Translated Vases

We dodged heavy showers and thunderstorms today and made our way to the Saatchi gallery where a new exhibition, Korean Eye 2012, had recently opened. Gallery 1 had a set of beautiful porcelain sculptures by Yeesookyung who pieces together discarded traditional Korean ceramic items. The resulting patchwork of pattern and painted imagery is so pretty. The work is apparently a play on the Korean word “Geum” which can mean either ‘gold’ or ‘split’, as the artist uses gold coloured material to repair and reconnect her broken ceramic objects.

There were 2 girls in traditional Korean dress slowly wandering through the gallery; their colour and movement created a unique atmosphere. You will see these girls reappear as we have more to show you…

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Art / Design, England

Out of Sync

I am writing this very late and rather in the wrong order because this weekend the weather is beautiful but last Sunday was very wet. After over-hearing someone in the pub talking about it the night before, we had gone to see a really small exhibition, at Somerset House, of a very famous tattoo artist from Japan that also paints; Horiyoshi III.

Whilst we were there, I photographed the courtyard meadow installation ‘Out of Sync’ made by Chilean artist Fernando Casasempere. He has filled the courtyard with 10,000 handmade clay flowers that were especially striking in the rain. The artist “hopes to give an impression of conformity and yet show how we are always able to spot subtle differences in repeated images”.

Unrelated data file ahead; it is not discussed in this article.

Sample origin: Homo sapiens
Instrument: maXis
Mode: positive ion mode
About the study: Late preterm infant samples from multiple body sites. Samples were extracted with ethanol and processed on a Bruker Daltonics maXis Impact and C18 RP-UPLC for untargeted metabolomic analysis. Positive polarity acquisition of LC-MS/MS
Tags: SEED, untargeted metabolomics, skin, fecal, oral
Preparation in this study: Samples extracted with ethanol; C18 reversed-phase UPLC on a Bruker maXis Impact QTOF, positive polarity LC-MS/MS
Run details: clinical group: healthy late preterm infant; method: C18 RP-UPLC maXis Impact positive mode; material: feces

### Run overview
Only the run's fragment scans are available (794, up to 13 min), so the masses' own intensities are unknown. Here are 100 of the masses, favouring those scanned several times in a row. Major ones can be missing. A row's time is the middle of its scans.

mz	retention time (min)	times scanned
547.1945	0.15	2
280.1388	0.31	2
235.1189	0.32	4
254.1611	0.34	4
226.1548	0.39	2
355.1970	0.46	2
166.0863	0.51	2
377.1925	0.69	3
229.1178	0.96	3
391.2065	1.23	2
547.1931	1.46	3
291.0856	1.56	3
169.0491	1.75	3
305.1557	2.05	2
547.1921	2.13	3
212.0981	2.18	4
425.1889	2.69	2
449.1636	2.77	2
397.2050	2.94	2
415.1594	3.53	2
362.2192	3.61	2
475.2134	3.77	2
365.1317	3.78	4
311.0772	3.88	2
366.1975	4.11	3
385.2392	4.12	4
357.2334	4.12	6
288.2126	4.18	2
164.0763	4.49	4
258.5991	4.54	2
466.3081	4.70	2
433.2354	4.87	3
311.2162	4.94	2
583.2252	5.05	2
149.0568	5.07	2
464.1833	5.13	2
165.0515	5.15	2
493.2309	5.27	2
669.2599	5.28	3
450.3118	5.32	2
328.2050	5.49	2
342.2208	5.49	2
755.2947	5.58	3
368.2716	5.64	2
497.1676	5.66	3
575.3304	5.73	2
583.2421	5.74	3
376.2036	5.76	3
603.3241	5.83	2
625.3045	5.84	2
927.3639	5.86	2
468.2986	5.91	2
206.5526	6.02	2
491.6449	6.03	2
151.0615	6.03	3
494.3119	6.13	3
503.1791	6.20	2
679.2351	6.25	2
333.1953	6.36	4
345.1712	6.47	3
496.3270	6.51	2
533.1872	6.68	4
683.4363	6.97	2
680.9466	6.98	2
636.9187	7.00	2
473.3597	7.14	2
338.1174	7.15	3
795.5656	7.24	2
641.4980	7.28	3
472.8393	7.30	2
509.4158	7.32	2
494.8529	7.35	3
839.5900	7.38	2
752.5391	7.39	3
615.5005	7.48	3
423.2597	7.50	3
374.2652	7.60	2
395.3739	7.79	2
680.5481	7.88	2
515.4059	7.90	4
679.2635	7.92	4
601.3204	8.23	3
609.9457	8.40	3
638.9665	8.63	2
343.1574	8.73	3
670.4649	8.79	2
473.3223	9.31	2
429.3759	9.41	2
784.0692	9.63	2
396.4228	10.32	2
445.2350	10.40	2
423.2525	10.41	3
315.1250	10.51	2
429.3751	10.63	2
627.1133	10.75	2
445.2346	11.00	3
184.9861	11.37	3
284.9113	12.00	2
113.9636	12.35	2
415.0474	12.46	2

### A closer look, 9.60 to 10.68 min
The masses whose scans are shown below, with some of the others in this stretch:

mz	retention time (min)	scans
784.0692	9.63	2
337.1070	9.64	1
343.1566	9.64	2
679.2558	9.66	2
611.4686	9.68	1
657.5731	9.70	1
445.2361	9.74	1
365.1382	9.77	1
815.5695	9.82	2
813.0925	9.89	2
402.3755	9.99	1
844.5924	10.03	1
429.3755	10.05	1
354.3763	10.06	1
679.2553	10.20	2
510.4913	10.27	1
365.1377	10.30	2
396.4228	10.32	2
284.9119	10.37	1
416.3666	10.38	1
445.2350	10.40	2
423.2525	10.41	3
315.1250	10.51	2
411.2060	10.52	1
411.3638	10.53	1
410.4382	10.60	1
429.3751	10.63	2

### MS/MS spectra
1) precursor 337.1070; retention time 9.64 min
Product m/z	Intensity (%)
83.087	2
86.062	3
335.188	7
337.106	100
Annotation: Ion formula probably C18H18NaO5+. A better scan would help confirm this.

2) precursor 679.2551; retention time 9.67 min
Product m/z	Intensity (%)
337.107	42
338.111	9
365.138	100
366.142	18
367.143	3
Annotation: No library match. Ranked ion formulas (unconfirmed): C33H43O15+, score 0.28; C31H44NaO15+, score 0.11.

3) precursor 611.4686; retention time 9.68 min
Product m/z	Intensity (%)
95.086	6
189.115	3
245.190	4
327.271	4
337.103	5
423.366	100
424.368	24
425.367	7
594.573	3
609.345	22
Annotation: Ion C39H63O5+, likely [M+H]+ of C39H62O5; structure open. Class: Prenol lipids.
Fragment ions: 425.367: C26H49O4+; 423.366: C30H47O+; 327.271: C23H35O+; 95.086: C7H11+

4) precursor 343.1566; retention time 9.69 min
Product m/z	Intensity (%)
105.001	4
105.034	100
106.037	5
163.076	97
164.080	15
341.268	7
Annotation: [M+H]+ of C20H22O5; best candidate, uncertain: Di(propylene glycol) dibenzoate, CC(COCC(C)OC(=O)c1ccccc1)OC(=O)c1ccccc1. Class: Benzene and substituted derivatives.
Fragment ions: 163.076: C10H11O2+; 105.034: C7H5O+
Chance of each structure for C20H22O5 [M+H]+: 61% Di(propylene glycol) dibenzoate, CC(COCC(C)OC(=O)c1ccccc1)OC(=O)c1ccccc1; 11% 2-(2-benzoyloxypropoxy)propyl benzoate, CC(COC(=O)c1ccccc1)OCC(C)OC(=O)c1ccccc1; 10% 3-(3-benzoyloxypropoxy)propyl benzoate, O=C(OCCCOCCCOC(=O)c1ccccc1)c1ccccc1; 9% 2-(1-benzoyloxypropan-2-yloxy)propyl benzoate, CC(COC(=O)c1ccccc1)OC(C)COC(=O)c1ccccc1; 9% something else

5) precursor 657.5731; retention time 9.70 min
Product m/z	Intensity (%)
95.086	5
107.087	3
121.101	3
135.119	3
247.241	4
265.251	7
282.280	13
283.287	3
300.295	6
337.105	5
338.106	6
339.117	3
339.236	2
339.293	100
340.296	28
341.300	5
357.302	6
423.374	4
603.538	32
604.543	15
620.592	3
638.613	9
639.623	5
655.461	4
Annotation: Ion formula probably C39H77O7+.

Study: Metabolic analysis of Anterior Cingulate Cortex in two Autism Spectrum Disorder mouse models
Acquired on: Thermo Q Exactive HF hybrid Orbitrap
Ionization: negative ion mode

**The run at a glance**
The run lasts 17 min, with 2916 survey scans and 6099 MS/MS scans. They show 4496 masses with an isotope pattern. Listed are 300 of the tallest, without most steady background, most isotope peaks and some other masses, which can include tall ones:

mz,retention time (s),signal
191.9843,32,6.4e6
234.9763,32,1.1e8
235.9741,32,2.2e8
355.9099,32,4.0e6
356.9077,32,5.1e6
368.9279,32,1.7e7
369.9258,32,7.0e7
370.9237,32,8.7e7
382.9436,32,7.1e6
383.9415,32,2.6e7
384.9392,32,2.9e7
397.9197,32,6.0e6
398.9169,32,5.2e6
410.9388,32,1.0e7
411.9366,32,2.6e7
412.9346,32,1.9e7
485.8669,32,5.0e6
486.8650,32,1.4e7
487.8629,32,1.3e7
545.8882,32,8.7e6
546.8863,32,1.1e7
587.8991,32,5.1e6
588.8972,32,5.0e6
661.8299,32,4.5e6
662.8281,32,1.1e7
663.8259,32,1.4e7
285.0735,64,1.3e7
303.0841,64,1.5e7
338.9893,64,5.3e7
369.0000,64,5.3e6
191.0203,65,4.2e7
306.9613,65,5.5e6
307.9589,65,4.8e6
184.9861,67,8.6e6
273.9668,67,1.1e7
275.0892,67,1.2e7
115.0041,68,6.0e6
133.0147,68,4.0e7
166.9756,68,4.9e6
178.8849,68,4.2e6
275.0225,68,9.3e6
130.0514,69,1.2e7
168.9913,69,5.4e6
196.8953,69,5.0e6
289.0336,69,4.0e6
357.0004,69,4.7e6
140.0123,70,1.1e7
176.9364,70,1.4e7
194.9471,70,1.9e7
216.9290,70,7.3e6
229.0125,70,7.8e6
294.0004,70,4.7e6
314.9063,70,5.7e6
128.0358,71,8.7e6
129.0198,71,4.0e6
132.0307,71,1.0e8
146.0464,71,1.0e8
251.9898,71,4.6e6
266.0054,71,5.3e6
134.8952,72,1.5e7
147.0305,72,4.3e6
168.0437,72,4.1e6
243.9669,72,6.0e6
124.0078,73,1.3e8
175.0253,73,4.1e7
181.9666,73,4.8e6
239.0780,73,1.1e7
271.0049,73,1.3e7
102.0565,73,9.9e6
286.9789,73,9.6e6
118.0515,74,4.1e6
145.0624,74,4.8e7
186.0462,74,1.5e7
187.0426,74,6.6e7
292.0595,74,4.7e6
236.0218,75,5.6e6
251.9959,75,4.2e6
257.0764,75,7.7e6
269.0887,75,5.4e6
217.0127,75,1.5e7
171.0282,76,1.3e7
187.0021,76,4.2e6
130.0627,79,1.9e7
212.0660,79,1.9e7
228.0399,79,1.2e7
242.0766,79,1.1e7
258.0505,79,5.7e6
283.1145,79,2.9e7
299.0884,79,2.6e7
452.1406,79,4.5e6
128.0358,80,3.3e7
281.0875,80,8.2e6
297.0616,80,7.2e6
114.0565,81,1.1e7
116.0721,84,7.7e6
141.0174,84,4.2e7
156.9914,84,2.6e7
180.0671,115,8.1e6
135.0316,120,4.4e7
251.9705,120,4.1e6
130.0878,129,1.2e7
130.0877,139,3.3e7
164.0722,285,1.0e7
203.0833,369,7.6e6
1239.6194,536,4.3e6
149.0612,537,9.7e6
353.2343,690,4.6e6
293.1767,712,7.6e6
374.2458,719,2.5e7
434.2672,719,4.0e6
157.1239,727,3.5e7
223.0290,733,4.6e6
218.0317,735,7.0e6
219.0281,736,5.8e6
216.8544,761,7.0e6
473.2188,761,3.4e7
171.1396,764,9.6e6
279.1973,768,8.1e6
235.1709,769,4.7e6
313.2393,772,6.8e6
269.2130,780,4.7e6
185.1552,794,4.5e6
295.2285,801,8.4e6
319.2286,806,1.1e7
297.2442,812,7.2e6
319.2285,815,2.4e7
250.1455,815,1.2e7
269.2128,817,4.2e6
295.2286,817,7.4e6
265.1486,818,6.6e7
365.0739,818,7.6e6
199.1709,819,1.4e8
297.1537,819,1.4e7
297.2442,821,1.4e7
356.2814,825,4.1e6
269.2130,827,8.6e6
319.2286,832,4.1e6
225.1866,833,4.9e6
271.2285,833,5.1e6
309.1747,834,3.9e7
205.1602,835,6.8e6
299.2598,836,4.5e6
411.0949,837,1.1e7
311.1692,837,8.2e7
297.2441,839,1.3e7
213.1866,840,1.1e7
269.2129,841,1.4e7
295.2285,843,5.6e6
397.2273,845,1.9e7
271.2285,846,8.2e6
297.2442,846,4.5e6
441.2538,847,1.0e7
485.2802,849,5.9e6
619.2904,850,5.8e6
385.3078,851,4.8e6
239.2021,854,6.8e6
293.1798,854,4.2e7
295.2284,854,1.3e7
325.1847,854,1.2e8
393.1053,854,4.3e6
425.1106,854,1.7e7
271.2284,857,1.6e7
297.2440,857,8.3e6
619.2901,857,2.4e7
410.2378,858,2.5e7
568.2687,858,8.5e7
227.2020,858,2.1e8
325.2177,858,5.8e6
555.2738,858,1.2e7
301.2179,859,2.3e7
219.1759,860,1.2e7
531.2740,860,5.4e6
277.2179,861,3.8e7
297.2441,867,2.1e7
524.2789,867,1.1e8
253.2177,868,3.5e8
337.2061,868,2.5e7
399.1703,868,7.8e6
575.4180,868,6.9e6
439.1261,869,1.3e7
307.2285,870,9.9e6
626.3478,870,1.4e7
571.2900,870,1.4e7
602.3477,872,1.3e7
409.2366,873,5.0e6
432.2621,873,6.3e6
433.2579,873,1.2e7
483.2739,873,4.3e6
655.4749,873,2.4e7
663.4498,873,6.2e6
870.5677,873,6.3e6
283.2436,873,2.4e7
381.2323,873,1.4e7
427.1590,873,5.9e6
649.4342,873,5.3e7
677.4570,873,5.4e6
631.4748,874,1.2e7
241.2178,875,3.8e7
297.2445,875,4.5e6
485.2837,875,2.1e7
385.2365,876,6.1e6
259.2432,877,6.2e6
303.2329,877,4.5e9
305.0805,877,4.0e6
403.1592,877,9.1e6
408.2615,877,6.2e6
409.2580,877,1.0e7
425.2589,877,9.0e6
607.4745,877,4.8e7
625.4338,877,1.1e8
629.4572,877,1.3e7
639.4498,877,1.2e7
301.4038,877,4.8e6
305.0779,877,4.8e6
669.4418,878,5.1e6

Of course with it being so wet, we enjoyed an extended coffee break in the beautiful Fernandez & Wells cafe in the recently refurbished East Wing.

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Travel

Église Saint-Sulpice

Having been featured in the Da Vinci Code book, St Sulpice has had to draw lines between fact and fiction; this polite notice on display in the church when I visited.

“…contrary to fanciful allegations in a recent best-selling novel, this [the line in the floor] is not a vestige of a pagan temple. No such temple ever existed in this place. It was never called a ‘Rose-Line’. It does not coincide with the meridian traced through the middle of the Paris Observatory which serves as a reference for maps where longitudes are measured in degrees East or West of Paris. … Please also note that the letters ‘P’ and ‘S’ in the small round windows at both ends of the transept refer to Peter and Sulpice, the patron saints of the church, and not an imaginary ‘Priory of Sion’…”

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Travel

Saint Eustache

I couldn’t resist a visit to St Eustache next to Les Halles because I like this church so much (I had wanted to go to Saint Chapelle but the queue was way too long for me on this occasion, with my limited time in the city). Having said that I spent quite a long time photographing inside and the more I looked, the more I noticed heart-shapes in the details of the architecture and imagery. It actually sparked something that lasted the duration of my brief trip, I seemed to see hearts at every turn as I walked across Paris after this and it wasn’t all in my imagination.